Composer Mohammed Fairouz has not one but 2 special events scheduled to be unveiled on the date of March 26th: A World Premiere of his 4th Symphony titled In The Shadows of No Towers at Carnegie Hall, and the new CD release on Naxos titled Native Informant, featuring some new recordings of Mohammed’s works played by artists such as Rachel Barton Pine, Mellissa Hughes, David Krakauer among others. He had a few minutes to stop by and chat about the premiere and the CD.
CM: Can you please discuss the new symphony? Why has it been scored only for wind ensemble?
Mohammed: In the Shadow of No Towers is my fourth symphony and it’s scored for large wind ensemble. It takes its title from Art Spiegelman’s comic book of the same name. Art started working on the first page of the book on 9/11/01 and continued chronicling the aftermath through his images and text. I have a big history of translating text (not so much images) into music in my work. I’ve written a lot of vocal music and set a wide variety of poetry to music ranging from Mahmoud Darwish and Seamus Heaney to Wayne Koestenbaum and Yehuda Amichai. And I’ve had the privilege to work directly with the poets I just mentioned and many others. Picking their brain, getting their impressions of what makes their writing tick has been a valuable part of my process and inspiration.
I love the visual arts but I don’t consider myself particularly literate when it comes to looking at paintings, drawings and sculpture. The written word has always just been so much more accessible to me. Having said that, I’ve always been a big fan of comic books and the way that really great comics deal with the interplay of images and text. In his reaction to my symphony In the Shadow of No Towers, Art describes us both as “thoroughly Rooted Cosmopolitan New Yorkers” and I guess that was one of the reasons that the comic book In the Shadow of No Towers resonated so deeply with me. It captured many of the complex ways in which New Yorkers reacted to the September 11th Attacks ranging from the relationship with the skyline to the way in which the events were appropriated and transformed from being a human catastrophe to serving a political agenda. The symphony is in four movements, each of which takes as its point of departure a panel in the comic book. You can read my own breakdown of the four movements here, and also watch this video which explains it nicely.
My choice of wind ensemble was a surprise to most people. As a composer who’s known better for my vocal and orchestral music, the concept of me crossing over into the band world was a little hard to imagine but there were some compelling reasons to score this symphony for wind ensemble. First of all, the wind ensemble is underserviced when it comes to bold works that engage serious topics. Wind ensemble directors seem to always be looking for new works that will fill that void and are especially hungry for music that expresses lucid emotions (not just music for occasions or busy fanfares). Second there’s something poignant to me in the fact that it takes human breath to activate the instruments of the wind ensemble. To breathe is to be alive and there’s something hopeful about expressing such a grim topic in that context.
CM: Is what you envisioned for this piece based on what you experienced during the unfolding of 9/11?
Mohammed: I wouldn’t say that.
My feelings as I witnessed the unfolding of 9/11 were similar to the feelings of every sane person in the world: horror, loss, anger, disbelief, immense sadness and all the emotions that can possibly go with seeing thousands of people murdered like that. From the very beginning, I wasn’t out to write a symphony that was an elegy for the dead or a memorialization of that day but rather something that was a commentary on the aftermath and on how we dealt with it (including the last movement, Anniversaries, which is a commentary on the very way we’ve decided to commemorate and memorialize 9/11). So much of the symphony is social commentary. Even “The New Normal”, the first movement, doesn’t really depict the events literally as much as it represents the reactions of the family watching the events unfold on their TV screen in Speigelman’s panel. The closest I come to introspection in the symphony is the second movement titled Notes of a Heartbroken Narcissist after the introspective greyscale panel in Art’s book. It’s the one movement of the piece that features the six percussionists, piano, harp and double bass without any of the winds playing. The cymbals scrape their instruments with coins (metal against metal) and the movement seems like an eerie extension of silence.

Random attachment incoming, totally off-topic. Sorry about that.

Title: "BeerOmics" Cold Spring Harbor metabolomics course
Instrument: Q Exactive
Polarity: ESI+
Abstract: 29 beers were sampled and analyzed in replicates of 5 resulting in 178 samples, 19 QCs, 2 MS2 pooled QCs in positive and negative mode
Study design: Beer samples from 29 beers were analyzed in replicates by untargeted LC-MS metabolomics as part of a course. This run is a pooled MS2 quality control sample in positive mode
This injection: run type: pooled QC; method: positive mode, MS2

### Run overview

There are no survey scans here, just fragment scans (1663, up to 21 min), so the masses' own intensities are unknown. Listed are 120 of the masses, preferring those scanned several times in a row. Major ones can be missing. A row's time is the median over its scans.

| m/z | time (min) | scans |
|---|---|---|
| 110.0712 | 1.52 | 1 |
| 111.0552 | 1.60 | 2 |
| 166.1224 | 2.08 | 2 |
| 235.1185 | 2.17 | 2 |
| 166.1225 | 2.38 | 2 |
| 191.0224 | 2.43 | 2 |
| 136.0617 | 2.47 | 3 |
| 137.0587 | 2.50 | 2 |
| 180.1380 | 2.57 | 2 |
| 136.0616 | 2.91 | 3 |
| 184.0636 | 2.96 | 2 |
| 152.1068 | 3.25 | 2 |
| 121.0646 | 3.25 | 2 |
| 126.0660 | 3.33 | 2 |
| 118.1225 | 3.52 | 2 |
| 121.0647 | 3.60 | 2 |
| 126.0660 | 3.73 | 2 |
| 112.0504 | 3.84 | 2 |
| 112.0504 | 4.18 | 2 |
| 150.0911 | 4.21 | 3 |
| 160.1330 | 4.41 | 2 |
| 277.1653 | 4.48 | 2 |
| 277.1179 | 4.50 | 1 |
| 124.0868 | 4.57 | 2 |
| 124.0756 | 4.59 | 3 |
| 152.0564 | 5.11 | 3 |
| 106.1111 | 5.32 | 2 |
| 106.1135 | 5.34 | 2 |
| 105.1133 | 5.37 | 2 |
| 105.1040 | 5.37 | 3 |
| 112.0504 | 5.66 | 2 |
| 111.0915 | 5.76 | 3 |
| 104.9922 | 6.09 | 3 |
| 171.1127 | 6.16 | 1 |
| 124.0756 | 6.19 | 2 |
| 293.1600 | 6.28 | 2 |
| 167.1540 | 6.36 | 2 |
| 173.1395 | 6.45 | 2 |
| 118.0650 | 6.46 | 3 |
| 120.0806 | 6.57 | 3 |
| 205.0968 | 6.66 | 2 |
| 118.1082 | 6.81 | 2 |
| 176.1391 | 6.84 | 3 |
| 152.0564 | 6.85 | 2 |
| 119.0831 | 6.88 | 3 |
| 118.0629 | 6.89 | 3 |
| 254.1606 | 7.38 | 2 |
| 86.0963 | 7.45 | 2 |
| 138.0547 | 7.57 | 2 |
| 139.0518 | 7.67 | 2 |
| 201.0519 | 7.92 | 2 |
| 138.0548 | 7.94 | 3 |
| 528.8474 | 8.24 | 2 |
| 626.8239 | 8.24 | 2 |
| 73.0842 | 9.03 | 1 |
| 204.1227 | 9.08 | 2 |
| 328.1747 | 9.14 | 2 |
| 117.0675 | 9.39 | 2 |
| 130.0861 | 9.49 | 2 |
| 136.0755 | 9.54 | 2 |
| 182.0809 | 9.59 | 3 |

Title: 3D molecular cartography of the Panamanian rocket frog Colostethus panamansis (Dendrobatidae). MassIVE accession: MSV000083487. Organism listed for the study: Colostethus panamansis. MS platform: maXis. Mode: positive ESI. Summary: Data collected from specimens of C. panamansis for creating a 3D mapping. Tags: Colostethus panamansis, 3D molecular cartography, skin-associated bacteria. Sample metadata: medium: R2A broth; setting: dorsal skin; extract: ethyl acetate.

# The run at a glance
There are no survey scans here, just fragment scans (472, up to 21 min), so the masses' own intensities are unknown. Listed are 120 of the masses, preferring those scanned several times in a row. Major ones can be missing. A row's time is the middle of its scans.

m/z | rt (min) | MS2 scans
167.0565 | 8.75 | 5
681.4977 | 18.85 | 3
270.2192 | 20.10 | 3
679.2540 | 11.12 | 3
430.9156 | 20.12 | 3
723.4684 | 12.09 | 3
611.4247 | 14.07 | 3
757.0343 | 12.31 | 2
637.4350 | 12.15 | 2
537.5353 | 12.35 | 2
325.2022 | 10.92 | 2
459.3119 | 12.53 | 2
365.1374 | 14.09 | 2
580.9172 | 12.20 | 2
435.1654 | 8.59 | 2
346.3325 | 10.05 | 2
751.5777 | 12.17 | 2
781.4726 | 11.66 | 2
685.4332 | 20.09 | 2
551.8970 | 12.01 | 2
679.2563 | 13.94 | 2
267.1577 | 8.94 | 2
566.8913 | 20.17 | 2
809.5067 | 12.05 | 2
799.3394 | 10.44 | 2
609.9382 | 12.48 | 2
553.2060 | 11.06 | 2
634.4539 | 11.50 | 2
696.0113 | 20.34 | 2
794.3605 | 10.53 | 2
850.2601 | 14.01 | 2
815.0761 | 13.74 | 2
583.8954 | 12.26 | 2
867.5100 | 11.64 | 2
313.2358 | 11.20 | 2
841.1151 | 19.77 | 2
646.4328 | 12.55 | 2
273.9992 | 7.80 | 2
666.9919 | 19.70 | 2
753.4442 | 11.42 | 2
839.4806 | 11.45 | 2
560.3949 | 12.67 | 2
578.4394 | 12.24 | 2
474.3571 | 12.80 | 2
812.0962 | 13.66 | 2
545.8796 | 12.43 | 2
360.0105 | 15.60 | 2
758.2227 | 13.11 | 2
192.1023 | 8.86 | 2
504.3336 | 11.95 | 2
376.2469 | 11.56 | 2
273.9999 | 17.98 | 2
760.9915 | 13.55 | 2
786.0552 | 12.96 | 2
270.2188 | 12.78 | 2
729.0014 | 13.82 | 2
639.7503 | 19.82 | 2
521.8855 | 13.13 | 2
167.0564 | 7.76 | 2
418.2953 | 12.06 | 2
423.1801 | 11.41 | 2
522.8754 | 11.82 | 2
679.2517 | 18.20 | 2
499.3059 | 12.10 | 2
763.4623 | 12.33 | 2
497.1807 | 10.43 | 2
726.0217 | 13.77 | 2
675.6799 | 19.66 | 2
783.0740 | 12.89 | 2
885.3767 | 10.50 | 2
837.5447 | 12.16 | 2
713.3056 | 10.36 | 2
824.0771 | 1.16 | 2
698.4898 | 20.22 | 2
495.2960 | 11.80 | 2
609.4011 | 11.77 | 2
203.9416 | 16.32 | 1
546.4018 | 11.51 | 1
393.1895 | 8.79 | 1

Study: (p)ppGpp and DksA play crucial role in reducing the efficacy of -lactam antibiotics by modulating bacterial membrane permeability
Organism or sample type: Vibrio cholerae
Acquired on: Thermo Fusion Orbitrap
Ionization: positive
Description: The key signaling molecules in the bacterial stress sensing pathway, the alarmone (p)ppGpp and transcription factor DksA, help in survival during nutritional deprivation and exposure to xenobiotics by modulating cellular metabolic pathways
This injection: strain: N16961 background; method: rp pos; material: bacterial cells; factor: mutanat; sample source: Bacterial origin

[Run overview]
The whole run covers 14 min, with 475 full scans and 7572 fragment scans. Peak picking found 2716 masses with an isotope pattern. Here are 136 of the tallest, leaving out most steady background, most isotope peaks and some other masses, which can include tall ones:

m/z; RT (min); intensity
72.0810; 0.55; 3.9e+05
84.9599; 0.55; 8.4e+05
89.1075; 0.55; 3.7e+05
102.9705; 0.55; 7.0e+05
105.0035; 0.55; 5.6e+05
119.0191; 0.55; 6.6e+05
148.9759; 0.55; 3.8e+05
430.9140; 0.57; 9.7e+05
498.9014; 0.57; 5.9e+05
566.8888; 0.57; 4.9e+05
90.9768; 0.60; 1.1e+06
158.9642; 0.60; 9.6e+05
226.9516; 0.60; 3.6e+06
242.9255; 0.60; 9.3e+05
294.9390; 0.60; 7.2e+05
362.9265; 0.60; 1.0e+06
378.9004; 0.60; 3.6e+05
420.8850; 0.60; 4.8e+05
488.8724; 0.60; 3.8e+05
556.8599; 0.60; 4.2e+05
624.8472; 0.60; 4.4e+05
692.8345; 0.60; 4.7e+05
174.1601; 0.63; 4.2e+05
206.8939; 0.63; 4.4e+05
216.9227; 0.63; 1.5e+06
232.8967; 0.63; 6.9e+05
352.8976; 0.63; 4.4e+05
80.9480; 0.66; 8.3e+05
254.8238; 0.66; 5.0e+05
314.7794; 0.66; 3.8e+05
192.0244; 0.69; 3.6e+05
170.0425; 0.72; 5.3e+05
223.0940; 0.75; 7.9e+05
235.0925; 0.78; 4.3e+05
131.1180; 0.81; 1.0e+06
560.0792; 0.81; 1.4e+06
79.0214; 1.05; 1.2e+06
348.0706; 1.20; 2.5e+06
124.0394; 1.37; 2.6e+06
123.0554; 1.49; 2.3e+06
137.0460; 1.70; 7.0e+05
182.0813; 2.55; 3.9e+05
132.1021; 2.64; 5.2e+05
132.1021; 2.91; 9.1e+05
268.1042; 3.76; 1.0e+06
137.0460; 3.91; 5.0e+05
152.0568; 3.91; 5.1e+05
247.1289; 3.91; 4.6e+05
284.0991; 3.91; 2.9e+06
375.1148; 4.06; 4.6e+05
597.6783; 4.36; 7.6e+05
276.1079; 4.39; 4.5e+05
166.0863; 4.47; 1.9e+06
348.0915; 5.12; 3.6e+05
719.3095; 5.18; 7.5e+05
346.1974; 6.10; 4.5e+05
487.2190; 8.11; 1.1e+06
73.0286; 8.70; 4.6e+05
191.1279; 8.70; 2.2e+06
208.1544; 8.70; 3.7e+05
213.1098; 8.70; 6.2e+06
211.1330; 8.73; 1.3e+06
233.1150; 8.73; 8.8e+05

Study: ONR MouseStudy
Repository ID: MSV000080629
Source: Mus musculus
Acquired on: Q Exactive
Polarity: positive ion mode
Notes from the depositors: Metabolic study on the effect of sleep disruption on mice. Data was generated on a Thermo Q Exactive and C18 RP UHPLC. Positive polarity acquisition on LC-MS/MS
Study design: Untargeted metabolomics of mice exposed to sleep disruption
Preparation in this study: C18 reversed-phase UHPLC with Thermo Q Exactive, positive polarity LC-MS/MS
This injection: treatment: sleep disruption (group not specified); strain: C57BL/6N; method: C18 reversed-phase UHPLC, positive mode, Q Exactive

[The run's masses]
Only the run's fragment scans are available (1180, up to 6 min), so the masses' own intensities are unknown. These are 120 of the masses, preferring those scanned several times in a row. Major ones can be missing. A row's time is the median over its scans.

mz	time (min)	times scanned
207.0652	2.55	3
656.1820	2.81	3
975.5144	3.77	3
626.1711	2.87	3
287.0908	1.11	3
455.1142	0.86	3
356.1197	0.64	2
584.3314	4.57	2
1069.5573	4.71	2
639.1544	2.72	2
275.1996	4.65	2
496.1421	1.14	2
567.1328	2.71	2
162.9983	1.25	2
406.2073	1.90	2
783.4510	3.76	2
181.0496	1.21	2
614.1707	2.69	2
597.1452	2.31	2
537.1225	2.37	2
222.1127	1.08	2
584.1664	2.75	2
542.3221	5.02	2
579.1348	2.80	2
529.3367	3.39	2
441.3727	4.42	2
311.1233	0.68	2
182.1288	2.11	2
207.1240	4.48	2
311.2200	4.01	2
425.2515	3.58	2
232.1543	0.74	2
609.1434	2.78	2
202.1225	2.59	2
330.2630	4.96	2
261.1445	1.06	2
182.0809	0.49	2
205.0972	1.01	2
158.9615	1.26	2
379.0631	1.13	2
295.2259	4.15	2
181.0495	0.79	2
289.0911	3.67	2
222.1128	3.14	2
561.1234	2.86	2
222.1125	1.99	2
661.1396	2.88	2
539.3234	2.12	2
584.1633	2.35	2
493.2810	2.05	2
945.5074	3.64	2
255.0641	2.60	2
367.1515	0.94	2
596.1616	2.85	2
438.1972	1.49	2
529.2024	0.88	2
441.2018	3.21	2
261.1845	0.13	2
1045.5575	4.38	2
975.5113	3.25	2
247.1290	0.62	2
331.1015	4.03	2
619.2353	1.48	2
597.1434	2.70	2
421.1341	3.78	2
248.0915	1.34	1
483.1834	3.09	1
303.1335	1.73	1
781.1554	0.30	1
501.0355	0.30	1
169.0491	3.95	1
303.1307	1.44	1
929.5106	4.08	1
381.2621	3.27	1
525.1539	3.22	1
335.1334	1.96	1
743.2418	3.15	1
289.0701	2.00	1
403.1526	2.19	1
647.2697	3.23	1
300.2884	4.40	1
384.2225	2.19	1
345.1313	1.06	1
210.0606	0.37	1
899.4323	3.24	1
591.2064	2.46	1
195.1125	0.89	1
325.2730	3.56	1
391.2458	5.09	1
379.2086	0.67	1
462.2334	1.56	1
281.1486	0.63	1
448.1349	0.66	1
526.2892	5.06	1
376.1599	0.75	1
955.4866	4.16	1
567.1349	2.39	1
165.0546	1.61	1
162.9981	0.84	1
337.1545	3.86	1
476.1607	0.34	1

Certainly the “One Nation Under Two Flags” movement (the third movement of the symphony) has nothing to do with the unfolding of 9/11 itself, the victims, or even New York City. It takes its inspiration from Art’s detail on the polarization of the United States into a “Red Zone” vs. “Blue Zone” country and it’s a caricature of society and political bickering. It ranges from mock heroics to overly bombastic church bells and a bad marching band playing Souza-like riffs in the town square. Just like art divides the flag and paints the people in different colors, I divided the wind ensemble into two different bands playing at the same time in this movement.
CM: What was your response to Art Speigelman’s comments about the symphony?
“Composers often don’t share Mr. Fairouz’s interest in narrative (something that’s just part of the job description for us Cartoonists) but he and I seem equally obsessed with structure in our respective mediums — and clearly we both were shaken by the tumbling structures that struck Ground Zero back in 2001. Though my idea of a wind ensemble is something often made up of kazoos and jugs, I’m moved by the scary, somber and seriously silly symphony he has made (especially that martial schizo-scherzo he built around ‘One Nation Under Two Flags!’) I’m honored that the composer found an echo in my work that allowed him to strike a responsive chord and express his own complex responses to post 9-11 America. He emerges from the rubble with a very tony piece of highbrow cartoon music.”